Imagine it is 1762, and you are a brewer. Another brewer offers to sell you a book he has just published, describing improvements to the brewing process. What are you thinking?
Perhaps you are impressed that he has written a book. Perhaps, though, you are suspicious. If his improvements work, why doesn’t he keep quiet and use them to get rich? And even supposing his improvements have worked for him: can you copy them successfully with only the book for guidance?
Now imagine a chemist invites you to a lecture course. Like the brewer, he claims to have knowledge that will improve your brewing; to stop too many rival brewers getting hold of it, he charges very large fees. You ask him how he can understand the brewing process, not being a brewer. He replies that the lessons of chemistry are universal, and include ideas no brewer would ever think of. Do you believe him?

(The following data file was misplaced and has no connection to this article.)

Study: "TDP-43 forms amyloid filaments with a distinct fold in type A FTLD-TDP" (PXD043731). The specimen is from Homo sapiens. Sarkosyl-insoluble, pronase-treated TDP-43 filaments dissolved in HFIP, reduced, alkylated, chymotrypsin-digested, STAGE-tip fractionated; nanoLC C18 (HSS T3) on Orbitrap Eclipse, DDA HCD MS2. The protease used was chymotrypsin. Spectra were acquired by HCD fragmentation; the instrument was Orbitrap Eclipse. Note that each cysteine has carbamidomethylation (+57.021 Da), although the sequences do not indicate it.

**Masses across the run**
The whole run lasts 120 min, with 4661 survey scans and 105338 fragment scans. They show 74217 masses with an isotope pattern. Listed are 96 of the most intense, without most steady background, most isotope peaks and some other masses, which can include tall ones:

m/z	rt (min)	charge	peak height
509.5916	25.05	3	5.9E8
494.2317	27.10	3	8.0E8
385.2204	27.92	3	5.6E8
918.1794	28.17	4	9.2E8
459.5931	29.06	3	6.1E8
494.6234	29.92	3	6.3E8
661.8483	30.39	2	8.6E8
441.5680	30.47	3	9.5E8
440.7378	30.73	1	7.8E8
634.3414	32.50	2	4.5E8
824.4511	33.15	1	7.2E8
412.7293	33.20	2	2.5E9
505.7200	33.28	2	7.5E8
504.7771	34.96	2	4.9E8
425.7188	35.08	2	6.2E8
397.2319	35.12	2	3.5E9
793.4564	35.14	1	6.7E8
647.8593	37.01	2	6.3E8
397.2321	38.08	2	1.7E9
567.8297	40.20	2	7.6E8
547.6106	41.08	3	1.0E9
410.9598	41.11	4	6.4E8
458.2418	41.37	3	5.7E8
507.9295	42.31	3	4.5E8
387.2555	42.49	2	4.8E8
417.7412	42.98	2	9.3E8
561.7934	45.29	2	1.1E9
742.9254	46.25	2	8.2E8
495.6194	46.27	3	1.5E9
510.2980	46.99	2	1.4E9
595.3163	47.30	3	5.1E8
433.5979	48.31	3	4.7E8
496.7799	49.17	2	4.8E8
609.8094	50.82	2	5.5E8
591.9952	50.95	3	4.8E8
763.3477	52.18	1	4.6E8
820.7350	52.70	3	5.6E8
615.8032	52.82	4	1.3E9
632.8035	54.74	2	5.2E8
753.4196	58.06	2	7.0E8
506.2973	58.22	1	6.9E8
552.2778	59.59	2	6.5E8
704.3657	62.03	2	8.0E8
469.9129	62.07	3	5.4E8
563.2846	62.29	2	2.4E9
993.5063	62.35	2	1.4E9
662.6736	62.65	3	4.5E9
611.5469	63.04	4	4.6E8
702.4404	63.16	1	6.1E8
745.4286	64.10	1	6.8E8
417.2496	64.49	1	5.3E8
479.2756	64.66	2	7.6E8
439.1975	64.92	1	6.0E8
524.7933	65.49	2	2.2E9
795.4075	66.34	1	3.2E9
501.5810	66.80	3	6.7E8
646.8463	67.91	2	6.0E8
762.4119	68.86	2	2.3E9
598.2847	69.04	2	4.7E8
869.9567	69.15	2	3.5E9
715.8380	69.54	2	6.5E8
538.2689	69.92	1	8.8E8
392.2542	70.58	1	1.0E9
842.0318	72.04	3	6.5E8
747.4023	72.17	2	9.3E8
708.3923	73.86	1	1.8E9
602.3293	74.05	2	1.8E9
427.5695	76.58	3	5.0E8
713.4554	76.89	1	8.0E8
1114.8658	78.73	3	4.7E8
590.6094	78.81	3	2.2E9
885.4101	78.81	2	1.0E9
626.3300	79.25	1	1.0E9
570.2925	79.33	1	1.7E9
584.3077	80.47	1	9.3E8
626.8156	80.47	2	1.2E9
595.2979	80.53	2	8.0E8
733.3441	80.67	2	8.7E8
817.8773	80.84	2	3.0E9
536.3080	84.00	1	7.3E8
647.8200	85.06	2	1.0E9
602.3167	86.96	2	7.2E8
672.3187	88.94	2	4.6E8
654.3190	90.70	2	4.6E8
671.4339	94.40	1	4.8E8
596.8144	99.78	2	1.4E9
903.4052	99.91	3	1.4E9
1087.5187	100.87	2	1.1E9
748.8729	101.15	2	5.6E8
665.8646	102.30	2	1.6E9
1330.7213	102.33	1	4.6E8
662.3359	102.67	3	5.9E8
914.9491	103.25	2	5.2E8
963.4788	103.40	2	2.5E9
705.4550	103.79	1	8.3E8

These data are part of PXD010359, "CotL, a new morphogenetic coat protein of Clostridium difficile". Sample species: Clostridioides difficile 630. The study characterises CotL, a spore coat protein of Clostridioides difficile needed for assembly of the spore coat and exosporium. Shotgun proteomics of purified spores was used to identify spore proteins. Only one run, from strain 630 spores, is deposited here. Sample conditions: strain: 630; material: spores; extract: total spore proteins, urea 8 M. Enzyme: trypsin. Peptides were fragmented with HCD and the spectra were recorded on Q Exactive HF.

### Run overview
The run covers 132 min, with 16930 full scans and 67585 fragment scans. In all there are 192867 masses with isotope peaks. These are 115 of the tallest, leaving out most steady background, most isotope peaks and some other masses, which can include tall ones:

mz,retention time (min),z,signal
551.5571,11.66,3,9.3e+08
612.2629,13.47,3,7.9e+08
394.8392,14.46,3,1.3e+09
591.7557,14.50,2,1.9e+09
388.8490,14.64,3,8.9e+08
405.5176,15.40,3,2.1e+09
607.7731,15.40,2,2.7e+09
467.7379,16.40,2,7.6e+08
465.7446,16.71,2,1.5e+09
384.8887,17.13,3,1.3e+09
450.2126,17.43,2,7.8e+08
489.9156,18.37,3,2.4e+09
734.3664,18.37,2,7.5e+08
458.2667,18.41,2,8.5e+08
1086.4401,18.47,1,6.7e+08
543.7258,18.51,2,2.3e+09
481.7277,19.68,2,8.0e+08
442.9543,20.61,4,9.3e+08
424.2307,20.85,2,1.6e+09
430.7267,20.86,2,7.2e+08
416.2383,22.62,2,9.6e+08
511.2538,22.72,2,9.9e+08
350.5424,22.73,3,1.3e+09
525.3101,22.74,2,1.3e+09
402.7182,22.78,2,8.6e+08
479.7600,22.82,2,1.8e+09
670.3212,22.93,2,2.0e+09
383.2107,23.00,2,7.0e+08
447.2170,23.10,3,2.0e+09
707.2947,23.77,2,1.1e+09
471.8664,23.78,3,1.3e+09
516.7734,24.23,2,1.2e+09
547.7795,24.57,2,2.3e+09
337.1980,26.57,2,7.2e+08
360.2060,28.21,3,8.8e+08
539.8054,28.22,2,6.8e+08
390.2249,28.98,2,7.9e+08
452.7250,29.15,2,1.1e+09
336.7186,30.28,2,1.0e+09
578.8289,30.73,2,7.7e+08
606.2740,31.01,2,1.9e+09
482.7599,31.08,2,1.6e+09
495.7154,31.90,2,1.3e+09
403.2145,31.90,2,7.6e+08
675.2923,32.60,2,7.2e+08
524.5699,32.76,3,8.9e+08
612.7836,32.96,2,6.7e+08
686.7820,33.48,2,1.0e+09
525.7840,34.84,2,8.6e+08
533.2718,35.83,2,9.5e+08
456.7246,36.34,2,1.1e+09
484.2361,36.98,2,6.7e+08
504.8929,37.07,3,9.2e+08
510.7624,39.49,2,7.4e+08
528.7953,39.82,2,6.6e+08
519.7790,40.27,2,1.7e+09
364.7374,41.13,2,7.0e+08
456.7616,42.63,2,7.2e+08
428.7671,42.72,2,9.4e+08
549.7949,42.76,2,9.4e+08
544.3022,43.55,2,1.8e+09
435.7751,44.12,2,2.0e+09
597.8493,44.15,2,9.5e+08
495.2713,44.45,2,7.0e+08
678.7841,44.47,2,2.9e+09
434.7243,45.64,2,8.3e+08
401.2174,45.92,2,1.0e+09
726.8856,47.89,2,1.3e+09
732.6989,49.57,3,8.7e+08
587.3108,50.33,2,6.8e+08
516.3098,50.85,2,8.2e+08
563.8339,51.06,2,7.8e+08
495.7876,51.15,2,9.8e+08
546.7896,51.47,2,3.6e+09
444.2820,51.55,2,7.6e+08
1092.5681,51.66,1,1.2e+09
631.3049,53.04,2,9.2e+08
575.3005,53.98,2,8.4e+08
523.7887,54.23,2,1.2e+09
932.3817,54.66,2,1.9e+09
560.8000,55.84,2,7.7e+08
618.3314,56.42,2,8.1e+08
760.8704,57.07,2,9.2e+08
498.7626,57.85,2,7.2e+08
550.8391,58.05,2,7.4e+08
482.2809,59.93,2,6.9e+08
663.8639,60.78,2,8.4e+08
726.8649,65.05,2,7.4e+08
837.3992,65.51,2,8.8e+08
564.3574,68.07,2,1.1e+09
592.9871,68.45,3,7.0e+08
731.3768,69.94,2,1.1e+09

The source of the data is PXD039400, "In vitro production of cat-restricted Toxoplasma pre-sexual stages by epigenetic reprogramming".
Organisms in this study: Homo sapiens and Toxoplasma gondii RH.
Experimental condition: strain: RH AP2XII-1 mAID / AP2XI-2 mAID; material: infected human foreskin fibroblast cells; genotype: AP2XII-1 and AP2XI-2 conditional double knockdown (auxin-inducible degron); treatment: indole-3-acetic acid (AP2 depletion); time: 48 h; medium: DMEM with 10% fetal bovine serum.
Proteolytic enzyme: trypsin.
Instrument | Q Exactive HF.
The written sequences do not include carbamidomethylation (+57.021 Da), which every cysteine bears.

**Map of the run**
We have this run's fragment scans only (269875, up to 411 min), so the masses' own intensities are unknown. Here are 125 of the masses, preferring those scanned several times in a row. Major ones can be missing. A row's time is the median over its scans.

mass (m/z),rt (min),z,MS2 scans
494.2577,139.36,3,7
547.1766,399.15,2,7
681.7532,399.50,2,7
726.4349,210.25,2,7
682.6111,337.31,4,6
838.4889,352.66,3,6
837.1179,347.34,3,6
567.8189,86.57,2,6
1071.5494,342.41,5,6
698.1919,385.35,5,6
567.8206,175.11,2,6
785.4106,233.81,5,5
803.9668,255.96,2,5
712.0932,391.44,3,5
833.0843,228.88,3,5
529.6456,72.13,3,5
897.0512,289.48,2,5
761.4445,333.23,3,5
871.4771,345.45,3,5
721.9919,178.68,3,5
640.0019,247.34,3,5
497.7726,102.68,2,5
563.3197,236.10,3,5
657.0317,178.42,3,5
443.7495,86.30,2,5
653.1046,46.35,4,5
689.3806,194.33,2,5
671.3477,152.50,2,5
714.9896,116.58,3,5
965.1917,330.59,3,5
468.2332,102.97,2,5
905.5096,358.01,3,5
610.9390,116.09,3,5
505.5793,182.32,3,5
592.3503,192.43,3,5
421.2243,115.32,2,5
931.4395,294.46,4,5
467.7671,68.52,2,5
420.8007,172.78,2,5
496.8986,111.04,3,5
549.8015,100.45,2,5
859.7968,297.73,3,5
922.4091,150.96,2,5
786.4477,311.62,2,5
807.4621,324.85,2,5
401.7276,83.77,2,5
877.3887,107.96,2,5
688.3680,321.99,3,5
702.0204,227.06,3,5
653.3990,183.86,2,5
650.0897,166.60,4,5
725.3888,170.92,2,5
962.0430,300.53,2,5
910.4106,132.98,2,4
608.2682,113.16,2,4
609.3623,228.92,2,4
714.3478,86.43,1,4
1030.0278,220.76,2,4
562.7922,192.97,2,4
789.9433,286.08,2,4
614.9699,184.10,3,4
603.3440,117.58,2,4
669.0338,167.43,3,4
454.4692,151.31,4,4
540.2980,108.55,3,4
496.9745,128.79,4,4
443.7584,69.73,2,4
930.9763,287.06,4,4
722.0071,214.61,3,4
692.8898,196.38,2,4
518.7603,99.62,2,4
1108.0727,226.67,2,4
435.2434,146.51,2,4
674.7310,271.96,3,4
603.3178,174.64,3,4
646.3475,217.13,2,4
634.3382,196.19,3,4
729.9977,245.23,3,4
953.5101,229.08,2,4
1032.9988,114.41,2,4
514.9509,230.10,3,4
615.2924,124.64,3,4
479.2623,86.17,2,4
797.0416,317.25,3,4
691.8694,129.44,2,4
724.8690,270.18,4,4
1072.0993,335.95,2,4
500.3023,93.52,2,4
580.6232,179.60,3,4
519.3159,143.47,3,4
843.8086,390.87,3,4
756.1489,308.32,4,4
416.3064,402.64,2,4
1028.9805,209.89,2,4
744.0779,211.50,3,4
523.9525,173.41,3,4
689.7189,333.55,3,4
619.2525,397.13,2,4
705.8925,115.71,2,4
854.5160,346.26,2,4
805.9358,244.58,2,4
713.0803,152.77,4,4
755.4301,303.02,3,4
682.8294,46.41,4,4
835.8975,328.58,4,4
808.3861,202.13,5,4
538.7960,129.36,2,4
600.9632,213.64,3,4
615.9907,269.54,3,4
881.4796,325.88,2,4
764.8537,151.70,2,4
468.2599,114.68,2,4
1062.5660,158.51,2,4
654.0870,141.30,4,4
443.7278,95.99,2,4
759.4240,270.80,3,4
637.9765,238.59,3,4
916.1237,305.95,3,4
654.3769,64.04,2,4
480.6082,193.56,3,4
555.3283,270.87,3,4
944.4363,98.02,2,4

These questions of credibility were at the heart of interaction between trade communities and the emerging professional sciences. My research looks at the various strategies used by both brewers and scientists to overcome them and create, by around 1880, a specialist discipline of "brewing science."